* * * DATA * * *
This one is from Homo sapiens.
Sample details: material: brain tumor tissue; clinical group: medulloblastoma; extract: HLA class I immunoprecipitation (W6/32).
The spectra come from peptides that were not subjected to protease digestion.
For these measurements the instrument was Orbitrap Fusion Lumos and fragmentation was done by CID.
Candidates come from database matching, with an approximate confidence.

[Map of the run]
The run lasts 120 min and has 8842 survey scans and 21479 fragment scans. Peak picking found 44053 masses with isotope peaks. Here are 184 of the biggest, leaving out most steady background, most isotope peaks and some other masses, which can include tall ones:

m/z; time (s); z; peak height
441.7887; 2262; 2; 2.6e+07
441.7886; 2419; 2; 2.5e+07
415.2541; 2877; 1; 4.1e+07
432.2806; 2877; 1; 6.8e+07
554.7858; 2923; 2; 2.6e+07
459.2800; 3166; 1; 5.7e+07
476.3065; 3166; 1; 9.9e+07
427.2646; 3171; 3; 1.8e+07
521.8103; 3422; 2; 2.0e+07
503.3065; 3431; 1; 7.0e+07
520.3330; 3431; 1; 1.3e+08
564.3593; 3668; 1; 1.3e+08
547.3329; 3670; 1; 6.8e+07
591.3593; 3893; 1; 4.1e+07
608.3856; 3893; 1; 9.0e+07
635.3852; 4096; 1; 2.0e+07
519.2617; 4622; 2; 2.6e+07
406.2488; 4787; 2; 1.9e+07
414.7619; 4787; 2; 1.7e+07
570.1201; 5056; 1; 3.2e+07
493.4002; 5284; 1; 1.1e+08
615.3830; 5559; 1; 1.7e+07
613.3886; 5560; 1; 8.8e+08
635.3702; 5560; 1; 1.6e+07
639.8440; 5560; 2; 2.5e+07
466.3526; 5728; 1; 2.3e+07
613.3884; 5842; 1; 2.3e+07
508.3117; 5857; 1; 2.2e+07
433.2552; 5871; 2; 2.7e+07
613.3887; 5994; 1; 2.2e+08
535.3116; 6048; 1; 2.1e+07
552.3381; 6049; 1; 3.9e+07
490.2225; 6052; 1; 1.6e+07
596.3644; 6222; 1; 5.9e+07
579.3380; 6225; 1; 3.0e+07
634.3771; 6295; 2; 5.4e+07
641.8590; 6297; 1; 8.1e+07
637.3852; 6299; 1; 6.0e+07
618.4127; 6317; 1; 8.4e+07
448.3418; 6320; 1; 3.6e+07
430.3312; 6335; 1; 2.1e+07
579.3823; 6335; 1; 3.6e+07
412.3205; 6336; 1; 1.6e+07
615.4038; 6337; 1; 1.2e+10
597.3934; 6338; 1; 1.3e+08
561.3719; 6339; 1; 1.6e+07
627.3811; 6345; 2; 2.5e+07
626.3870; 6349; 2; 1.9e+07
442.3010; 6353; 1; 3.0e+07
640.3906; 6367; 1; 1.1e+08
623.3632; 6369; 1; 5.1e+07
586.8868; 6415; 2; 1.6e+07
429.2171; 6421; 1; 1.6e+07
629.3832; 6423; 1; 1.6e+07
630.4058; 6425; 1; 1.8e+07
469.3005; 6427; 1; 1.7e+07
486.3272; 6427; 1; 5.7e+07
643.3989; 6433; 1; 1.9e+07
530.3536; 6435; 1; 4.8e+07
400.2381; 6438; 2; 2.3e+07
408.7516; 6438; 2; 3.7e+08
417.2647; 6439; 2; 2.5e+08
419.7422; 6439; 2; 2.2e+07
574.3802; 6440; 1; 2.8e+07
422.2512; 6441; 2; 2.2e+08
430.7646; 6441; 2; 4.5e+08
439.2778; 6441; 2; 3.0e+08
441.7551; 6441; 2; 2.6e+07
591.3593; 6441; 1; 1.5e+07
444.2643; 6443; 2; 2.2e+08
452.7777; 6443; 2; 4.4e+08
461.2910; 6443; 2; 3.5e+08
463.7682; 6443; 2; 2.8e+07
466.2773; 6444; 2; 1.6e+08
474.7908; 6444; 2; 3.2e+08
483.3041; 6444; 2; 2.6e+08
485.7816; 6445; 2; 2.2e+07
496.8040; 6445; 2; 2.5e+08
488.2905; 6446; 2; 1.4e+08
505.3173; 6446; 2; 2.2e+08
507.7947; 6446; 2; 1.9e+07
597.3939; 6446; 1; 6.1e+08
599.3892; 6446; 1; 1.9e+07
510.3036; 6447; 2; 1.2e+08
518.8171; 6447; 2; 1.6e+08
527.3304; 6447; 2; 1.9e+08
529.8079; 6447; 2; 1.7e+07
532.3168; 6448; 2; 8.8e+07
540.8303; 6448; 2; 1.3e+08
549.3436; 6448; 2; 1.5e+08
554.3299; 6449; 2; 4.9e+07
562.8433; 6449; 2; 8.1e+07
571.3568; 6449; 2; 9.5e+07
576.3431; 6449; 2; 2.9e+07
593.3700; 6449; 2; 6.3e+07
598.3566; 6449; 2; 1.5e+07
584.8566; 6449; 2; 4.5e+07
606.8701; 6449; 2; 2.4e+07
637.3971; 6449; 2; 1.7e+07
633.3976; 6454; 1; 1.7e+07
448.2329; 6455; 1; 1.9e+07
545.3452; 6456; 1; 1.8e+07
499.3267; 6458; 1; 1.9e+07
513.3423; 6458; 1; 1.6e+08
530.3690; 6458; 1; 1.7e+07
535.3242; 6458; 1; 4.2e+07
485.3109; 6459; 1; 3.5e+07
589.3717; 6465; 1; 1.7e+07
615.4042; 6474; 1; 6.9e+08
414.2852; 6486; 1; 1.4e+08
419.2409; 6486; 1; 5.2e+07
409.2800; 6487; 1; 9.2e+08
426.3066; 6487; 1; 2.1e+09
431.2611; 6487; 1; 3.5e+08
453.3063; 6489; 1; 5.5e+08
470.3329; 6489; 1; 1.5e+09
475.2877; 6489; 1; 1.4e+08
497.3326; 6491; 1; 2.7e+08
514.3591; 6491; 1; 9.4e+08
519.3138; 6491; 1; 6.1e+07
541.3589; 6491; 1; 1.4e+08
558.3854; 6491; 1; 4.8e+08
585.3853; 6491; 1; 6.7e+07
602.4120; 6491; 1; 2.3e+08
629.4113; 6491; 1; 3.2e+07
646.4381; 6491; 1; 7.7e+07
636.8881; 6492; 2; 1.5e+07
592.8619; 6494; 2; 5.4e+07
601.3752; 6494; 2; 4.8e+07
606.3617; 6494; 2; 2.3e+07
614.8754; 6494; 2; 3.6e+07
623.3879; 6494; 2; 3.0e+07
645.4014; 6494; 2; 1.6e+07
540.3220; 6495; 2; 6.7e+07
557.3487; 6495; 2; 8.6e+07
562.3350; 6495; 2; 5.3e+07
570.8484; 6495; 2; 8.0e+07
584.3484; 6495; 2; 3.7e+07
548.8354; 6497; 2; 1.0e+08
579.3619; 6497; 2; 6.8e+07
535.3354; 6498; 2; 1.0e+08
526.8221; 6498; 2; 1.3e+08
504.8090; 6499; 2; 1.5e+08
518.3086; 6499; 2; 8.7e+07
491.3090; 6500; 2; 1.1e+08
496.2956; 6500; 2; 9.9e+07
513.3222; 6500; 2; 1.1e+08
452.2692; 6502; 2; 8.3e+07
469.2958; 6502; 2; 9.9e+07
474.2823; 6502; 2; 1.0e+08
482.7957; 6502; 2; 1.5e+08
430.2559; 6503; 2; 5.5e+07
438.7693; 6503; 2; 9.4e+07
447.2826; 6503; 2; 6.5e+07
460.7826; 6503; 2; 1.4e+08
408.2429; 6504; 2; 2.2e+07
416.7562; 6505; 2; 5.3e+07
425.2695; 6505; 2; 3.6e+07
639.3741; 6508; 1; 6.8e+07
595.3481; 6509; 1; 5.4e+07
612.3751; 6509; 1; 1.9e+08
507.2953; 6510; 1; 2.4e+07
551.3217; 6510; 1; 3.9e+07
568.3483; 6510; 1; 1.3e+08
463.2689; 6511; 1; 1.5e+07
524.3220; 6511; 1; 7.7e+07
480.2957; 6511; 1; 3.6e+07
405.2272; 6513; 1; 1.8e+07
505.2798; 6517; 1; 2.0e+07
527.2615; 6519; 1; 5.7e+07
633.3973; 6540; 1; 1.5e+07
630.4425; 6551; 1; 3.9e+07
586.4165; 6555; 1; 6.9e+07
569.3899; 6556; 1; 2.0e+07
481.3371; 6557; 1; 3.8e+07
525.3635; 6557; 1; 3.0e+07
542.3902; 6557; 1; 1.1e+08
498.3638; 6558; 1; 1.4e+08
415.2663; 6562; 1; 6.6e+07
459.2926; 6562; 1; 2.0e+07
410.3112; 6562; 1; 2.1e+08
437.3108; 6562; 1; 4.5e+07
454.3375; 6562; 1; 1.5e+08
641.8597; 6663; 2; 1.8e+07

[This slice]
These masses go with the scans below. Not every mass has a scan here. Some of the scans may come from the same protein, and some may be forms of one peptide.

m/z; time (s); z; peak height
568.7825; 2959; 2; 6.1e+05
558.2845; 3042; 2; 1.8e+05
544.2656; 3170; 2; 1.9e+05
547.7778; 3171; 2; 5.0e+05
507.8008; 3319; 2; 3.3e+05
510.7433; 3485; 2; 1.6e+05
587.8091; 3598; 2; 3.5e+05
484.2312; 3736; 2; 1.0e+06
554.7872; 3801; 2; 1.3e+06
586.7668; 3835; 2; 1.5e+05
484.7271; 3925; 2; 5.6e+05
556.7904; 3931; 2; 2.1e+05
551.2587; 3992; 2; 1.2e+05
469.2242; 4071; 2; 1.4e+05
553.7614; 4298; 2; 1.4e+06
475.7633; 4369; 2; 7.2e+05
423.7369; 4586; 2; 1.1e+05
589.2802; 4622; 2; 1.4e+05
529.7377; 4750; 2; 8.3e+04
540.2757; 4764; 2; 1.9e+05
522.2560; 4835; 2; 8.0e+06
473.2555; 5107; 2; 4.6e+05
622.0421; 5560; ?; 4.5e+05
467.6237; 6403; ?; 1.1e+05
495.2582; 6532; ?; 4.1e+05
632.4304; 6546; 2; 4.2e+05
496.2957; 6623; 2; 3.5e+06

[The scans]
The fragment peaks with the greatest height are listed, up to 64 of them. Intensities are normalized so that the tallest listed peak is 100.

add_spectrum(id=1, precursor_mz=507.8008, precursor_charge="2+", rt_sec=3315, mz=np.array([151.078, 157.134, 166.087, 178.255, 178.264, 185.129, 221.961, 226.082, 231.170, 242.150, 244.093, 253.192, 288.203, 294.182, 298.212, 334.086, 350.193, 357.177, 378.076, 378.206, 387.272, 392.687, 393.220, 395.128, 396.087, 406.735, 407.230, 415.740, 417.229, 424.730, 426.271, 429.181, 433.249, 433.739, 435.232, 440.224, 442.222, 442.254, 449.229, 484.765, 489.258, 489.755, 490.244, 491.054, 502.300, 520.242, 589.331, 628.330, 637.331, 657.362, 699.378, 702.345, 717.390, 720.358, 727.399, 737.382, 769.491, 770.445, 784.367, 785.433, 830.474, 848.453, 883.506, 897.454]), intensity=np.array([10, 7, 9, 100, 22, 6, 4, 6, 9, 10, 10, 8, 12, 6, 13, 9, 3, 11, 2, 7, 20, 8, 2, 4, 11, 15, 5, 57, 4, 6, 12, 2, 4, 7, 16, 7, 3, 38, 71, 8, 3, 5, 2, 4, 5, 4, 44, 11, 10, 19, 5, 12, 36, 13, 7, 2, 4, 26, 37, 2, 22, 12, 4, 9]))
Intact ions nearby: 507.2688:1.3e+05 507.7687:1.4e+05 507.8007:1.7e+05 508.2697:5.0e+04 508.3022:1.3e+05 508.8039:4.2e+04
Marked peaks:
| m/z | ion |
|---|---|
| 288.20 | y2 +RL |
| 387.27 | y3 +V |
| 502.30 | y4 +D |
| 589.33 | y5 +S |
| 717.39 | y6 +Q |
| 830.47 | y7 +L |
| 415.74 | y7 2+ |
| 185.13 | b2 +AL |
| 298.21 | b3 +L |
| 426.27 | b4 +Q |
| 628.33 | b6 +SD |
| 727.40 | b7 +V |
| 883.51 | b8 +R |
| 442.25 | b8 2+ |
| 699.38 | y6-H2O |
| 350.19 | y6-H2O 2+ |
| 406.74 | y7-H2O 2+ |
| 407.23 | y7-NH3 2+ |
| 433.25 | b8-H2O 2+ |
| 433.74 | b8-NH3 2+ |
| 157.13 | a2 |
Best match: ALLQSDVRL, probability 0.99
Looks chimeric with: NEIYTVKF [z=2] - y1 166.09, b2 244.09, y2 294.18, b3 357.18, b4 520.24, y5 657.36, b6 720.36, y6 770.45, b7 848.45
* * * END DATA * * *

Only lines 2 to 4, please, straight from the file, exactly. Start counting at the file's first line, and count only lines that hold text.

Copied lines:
Sample details: material: brain tumor tissue; clinical group: medulloblastoma; extract: HLA class I immunoprecipitation (W6/32).
The spectra come from peptides that were not subjected to protease digestion.
For these measurements the instrument was Orbitrap Fusion Lumos and fragmentation was done by CID.